When the digitizer scans this image it will find the sky,

beach and ocean fairly simple patterns of continuous tones. They vary

little in brightness or color; one sampled point of light is pretty much

the same as the next one. These areas have low spatial frequency.

The digitizer doesn’t need many samples to accurately read their tones.

The tree, however, with its deep shadows and brilliant

highlights, presents a greater challenge. Bright tones and dark tones

vary greatly from one pixel to the next. This rapid rate of tonal shifting

is called high spatial frequency. In order to build an accurate

representation, the digitizer needs many more samples than it does for

a low frequency area.

After determining the area of highest spatial frequency,

the digitizer calculates a sampling rate for the entire image. That speed

is double the rate of the image’s highest spatial frequency. In this way

the digitizer captures all of the scene’s subtle tonal nuance.

Of course, the camera’s sampling rate is not infinite,

especially in lower priced models. It’s ability to sample is limited by

its number of pixels. Pixel density depends on the amount of capacitors

on the CCD chip. This varies quite a bit between different makes and models

of cameras. Generally, cameras are assigned spatial frequency rates that

cover most situations photographers are likely to encounter.



The apparent brightness of an object in the real world

is quite different from its representation in a picture. Anyone who has

ever gazed at the sun instinctively knows the difference between the actual

object and a photograph of it. This may seem an academic distinction,

but it is a key concept in digital imaging.

The sun, the moon, the trees and flowers—everything

we see in our physical environment—possess radiant intensity.

They emit and reflect light energy. Paintings, photographs, and digital

images, on the other hand, possess luminous brightness. Though

they have radiant intensity, it is not the same intensity as the objects

they represent. The sun shown on a television or movie screen does not

have the radiant intensity of the actual celestial body. It is a representation.

In a digital photograph, each pixel has an assigned brightness

value—a luminous brightness—that corresponds to a radiant intensity

in the physical world. This value is determined by how many bits are in

the quantizer.

A 3-bit quantizer, for example, can only render a scale

of eight distinct tones ranging from pure white to pure black. If this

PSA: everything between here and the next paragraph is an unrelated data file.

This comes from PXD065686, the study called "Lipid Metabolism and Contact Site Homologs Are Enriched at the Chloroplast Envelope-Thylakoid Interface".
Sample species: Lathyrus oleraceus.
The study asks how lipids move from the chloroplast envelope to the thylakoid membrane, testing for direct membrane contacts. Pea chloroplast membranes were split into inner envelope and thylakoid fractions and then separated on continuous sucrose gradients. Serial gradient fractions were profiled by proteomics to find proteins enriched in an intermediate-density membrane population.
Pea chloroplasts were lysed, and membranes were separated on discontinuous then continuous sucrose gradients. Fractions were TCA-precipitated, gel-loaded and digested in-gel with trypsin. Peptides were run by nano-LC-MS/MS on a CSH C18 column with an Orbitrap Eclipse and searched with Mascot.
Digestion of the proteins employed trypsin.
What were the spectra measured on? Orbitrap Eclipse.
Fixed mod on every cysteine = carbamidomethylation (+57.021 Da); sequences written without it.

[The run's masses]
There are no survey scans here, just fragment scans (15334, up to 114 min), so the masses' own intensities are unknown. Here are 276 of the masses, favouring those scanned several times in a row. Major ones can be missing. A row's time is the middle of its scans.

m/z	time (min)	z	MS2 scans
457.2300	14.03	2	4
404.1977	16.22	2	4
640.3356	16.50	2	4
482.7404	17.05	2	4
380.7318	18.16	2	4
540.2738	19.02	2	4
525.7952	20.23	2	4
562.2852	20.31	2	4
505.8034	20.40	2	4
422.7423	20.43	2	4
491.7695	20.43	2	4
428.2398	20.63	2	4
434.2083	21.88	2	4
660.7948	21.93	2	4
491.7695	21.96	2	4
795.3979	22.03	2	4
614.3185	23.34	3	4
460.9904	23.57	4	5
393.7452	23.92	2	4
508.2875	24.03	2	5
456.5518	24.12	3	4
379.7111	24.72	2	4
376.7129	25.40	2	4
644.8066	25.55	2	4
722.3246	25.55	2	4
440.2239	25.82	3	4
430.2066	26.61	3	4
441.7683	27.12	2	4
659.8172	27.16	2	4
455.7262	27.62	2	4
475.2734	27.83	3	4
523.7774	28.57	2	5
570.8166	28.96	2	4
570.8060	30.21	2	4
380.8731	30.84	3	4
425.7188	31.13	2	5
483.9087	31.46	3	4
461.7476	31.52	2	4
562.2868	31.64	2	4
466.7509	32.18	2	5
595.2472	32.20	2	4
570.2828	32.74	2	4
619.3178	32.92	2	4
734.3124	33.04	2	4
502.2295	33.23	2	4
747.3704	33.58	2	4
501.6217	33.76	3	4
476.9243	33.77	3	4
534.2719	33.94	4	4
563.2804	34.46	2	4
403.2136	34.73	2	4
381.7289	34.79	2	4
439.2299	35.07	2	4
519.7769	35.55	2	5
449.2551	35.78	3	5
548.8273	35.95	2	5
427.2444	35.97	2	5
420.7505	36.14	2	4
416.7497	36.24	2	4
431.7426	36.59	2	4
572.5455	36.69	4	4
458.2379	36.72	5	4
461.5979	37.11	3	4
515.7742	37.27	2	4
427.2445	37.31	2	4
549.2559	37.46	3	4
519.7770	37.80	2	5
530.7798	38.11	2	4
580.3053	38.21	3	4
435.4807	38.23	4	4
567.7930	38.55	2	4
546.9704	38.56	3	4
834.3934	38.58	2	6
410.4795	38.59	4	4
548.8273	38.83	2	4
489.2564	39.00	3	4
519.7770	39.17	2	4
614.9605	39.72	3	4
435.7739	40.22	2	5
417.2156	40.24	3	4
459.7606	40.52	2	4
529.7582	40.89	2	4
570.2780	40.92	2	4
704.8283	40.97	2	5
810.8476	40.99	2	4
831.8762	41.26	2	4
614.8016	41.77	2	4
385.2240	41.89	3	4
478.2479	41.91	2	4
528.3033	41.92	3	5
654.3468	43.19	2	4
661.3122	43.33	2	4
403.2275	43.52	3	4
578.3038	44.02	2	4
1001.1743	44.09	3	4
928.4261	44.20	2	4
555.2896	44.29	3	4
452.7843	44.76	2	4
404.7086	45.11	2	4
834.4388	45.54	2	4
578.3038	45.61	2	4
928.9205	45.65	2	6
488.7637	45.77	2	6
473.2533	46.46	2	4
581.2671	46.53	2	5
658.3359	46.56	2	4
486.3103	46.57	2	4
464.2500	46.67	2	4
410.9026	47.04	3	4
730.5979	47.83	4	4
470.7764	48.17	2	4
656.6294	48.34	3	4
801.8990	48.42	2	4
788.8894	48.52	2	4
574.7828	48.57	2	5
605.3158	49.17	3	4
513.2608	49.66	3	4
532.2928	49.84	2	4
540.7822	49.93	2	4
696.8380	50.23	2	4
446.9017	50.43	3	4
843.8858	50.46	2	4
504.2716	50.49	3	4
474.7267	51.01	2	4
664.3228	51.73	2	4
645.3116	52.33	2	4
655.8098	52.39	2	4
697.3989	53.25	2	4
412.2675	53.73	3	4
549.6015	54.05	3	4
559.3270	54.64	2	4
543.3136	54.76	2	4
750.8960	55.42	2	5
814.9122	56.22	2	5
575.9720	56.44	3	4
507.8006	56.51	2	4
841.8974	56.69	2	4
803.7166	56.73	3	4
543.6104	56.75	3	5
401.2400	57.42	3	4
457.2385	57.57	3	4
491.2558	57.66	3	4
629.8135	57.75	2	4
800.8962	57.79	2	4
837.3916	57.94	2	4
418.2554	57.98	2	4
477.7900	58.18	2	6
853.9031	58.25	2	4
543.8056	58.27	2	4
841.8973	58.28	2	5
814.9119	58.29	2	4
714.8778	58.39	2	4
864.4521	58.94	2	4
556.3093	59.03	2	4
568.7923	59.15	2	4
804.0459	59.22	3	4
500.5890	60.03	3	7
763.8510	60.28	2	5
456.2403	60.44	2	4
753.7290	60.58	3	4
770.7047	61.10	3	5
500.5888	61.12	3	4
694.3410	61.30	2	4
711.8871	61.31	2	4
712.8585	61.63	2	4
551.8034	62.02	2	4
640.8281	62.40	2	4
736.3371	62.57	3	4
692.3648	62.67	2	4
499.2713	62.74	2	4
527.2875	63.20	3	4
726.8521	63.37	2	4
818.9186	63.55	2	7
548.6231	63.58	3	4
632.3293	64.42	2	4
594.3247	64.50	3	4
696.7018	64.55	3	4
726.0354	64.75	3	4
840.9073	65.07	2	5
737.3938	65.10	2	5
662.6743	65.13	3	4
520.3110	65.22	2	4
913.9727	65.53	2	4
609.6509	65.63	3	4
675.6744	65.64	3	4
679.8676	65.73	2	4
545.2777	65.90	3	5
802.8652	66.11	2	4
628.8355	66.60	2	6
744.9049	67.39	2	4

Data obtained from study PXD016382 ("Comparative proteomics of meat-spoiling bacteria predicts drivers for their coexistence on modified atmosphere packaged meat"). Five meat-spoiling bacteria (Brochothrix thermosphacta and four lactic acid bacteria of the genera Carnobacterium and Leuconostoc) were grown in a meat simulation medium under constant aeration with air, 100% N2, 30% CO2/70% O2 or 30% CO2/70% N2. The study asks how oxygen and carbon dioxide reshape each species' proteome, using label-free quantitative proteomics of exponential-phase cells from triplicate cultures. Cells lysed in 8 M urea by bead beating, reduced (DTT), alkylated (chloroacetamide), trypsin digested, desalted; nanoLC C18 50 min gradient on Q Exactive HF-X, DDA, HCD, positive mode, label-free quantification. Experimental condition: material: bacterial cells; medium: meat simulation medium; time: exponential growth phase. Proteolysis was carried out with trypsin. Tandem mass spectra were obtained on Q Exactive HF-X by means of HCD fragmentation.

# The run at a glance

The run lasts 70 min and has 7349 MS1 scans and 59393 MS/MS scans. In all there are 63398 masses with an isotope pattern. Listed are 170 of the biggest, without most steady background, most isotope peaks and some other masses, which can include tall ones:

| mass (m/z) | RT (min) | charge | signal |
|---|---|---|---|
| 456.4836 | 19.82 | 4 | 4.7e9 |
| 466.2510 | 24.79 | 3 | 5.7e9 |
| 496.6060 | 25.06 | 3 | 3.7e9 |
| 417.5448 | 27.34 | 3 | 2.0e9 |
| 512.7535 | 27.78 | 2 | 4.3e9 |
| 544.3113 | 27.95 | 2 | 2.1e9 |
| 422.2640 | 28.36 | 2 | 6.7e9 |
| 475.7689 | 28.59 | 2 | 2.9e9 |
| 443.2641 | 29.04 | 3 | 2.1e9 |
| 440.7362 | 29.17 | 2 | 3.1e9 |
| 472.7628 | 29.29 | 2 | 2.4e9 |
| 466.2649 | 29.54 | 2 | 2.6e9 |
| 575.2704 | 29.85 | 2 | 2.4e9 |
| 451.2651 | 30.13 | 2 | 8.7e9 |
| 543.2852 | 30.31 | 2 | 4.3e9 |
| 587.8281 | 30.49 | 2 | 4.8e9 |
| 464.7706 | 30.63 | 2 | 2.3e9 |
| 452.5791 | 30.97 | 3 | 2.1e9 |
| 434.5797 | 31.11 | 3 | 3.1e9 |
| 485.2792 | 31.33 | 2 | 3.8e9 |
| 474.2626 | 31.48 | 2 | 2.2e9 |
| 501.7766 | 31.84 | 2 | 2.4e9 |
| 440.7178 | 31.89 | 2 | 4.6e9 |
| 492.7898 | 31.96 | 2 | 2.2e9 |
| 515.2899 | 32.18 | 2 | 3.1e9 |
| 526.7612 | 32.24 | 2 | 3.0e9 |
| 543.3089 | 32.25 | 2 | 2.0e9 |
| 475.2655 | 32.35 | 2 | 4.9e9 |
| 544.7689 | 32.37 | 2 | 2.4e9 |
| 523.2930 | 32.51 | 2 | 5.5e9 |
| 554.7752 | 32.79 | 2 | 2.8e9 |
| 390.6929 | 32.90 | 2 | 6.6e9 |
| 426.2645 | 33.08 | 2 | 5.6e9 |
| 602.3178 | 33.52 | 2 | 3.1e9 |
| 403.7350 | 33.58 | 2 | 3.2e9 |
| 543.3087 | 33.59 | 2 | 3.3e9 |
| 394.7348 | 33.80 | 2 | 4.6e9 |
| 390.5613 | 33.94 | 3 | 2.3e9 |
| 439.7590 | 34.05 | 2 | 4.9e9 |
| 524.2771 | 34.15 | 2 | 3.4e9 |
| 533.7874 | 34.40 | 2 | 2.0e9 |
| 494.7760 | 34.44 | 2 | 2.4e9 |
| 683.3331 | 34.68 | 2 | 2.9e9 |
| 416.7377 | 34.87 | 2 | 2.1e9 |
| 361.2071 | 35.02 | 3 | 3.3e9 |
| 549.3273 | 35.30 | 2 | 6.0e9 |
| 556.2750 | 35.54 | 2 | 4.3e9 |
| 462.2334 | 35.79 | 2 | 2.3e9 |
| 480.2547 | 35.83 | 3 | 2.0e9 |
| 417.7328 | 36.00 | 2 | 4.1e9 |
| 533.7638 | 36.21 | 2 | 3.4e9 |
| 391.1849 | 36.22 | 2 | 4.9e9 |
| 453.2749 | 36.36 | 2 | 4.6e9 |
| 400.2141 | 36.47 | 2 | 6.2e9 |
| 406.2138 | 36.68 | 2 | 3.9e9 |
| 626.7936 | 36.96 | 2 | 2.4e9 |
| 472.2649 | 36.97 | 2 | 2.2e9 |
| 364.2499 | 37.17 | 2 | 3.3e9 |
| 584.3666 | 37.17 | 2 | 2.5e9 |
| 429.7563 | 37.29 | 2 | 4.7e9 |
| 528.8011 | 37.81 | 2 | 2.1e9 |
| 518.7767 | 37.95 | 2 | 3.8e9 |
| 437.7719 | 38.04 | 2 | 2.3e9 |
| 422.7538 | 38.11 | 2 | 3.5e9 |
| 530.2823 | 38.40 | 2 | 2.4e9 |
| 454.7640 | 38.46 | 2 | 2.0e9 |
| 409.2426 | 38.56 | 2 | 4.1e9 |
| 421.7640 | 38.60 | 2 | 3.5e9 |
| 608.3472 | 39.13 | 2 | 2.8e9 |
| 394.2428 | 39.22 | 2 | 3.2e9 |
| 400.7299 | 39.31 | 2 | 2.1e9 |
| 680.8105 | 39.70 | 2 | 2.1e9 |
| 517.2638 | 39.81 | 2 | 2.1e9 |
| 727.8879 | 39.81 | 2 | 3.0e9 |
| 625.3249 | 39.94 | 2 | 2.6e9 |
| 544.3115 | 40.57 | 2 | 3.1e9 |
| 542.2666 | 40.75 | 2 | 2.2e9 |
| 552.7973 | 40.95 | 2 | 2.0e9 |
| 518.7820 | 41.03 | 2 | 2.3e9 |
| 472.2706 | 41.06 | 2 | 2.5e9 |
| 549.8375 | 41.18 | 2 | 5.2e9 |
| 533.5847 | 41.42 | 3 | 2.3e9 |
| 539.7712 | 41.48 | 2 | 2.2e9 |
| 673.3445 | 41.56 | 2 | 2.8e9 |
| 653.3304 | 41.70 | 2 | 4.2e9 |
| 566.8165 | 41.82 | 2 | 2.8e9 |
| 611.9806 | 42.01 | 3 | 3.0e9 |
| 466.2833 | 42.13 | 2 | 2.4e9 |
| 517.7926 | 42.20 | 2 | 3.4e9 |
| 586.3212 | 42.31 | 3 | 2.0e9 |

camera took a picture of our beach scene, it would create a high contrast

image with very few middle tones. This effect is called brightness

contouring, and is similar to the phenomenon of posterization in conventional


Brightness contouring has many pragmatic and creative

applications when an image is ready to be manipulated in a computer. However,

when capturing images with a camera, it’s best to preserve as wide a tonal

range as possible. Every bit added to a quantizer doubles its scale of

tones. Most modern digital cameras are equipped with 8-bit quantizers

capable of producing 256 different shades. Some professional quality cameras

have quantizers that can render well over a thousand tones.



Making digital images in color requires an additional

step. In black-and-white, the brightness resolution of a pixel is determined

by one gray value. In color, that value has three components, one for

each primary color, red, green or blue. This concept is called trichromacy.

Color digital cameras are outfitted with three different

sensors, each one sensitive to a primary waveband of light. After an image

is scanned and quantized, it is further broken down into color values.

Each pixel is assigned three color values which represent qualities of

red, green or blue. Color values are further distinguished by their hue

saturation and brightness.

Suppose, for example, a photographer snaps an image of

a pink balloon. The camera’s red sensor is stimulated and the quantizer

assigns the pixels that hue. Next, a saturation value is determined. Deep

red is a fully saturated color, while pink is much less saturated. It

is relatively faded and much closer to the white extreme of the scale.

Lastly, the brightness value determines the luminous intensity of the

color. Is this a pink balloon drifting through the shade of a forest?

Or does it float freely across a bright blue sky? These considerations

will compose the saturation and intensity of the image.


Imaging: From Camera to Computer

Most digital images form within a blink of the camera’s

shutter. In that fragmentary instant, an image made of light is transformed

into a stream of numerical data by a complex web of technologies. What’s

more, the image stored within the camera’s memory chip is only the beginning.

To be viewed and appreciated, the camera’s data must be uploaded into

a computer. Here, an imaginative photographer can alter and transform

the image in almost any way desired. With the proper software, even the

most mundane snapshot can evolve into a work of artistry.

The political, social and artistic ramifications of digital

imaging technology are yet to be ascertained. One thing is certain: the

way we create and perceive the fruits of human imagination will never

be the same.



Baxes, Gregory, Digital Image Processing: Principles &

Applications, New York: John Wiley & Sons, Inc., 1994.

Brown, Les, Les Brown’s Encyclopedia of Television: Third

Edition, Detroit: Gale Research, 1992.

Grotta, Sally Wiener, and Grotta, Daniel, Digital Imaging

for Visual Artists, New York: Windcrest/McGraw-Hill, 1994.

Katz, Ephraim, The Film Encyclopedia:Second Edition, New

York: Harper Perennial, 1994.


Baig, Edward C., "Smile—You’re on Candid Computer,"

Business Week, 4 November 1996.

Diehl, Stanford, "Byte’s Video Workshop," Byte,

May 1995.

Joch, Alan, "Beyond Hollywood," Byte, May 1995.

Lu, Cary, "Digital Cameras on the Move," MacWorld,

June 1996.

McNamara, Michael J.,"New Imaging, Today & Tomorrow:

3 New Digital Cameras," Popular Photography, August 1996.

Wiener, Leonard, "Camcorders Go Pro," U.S. News

& World Report, 25 November 1996.

Zuckerman, Jim, "Digital Portraits," Petersen’s

Photographic, September 1996.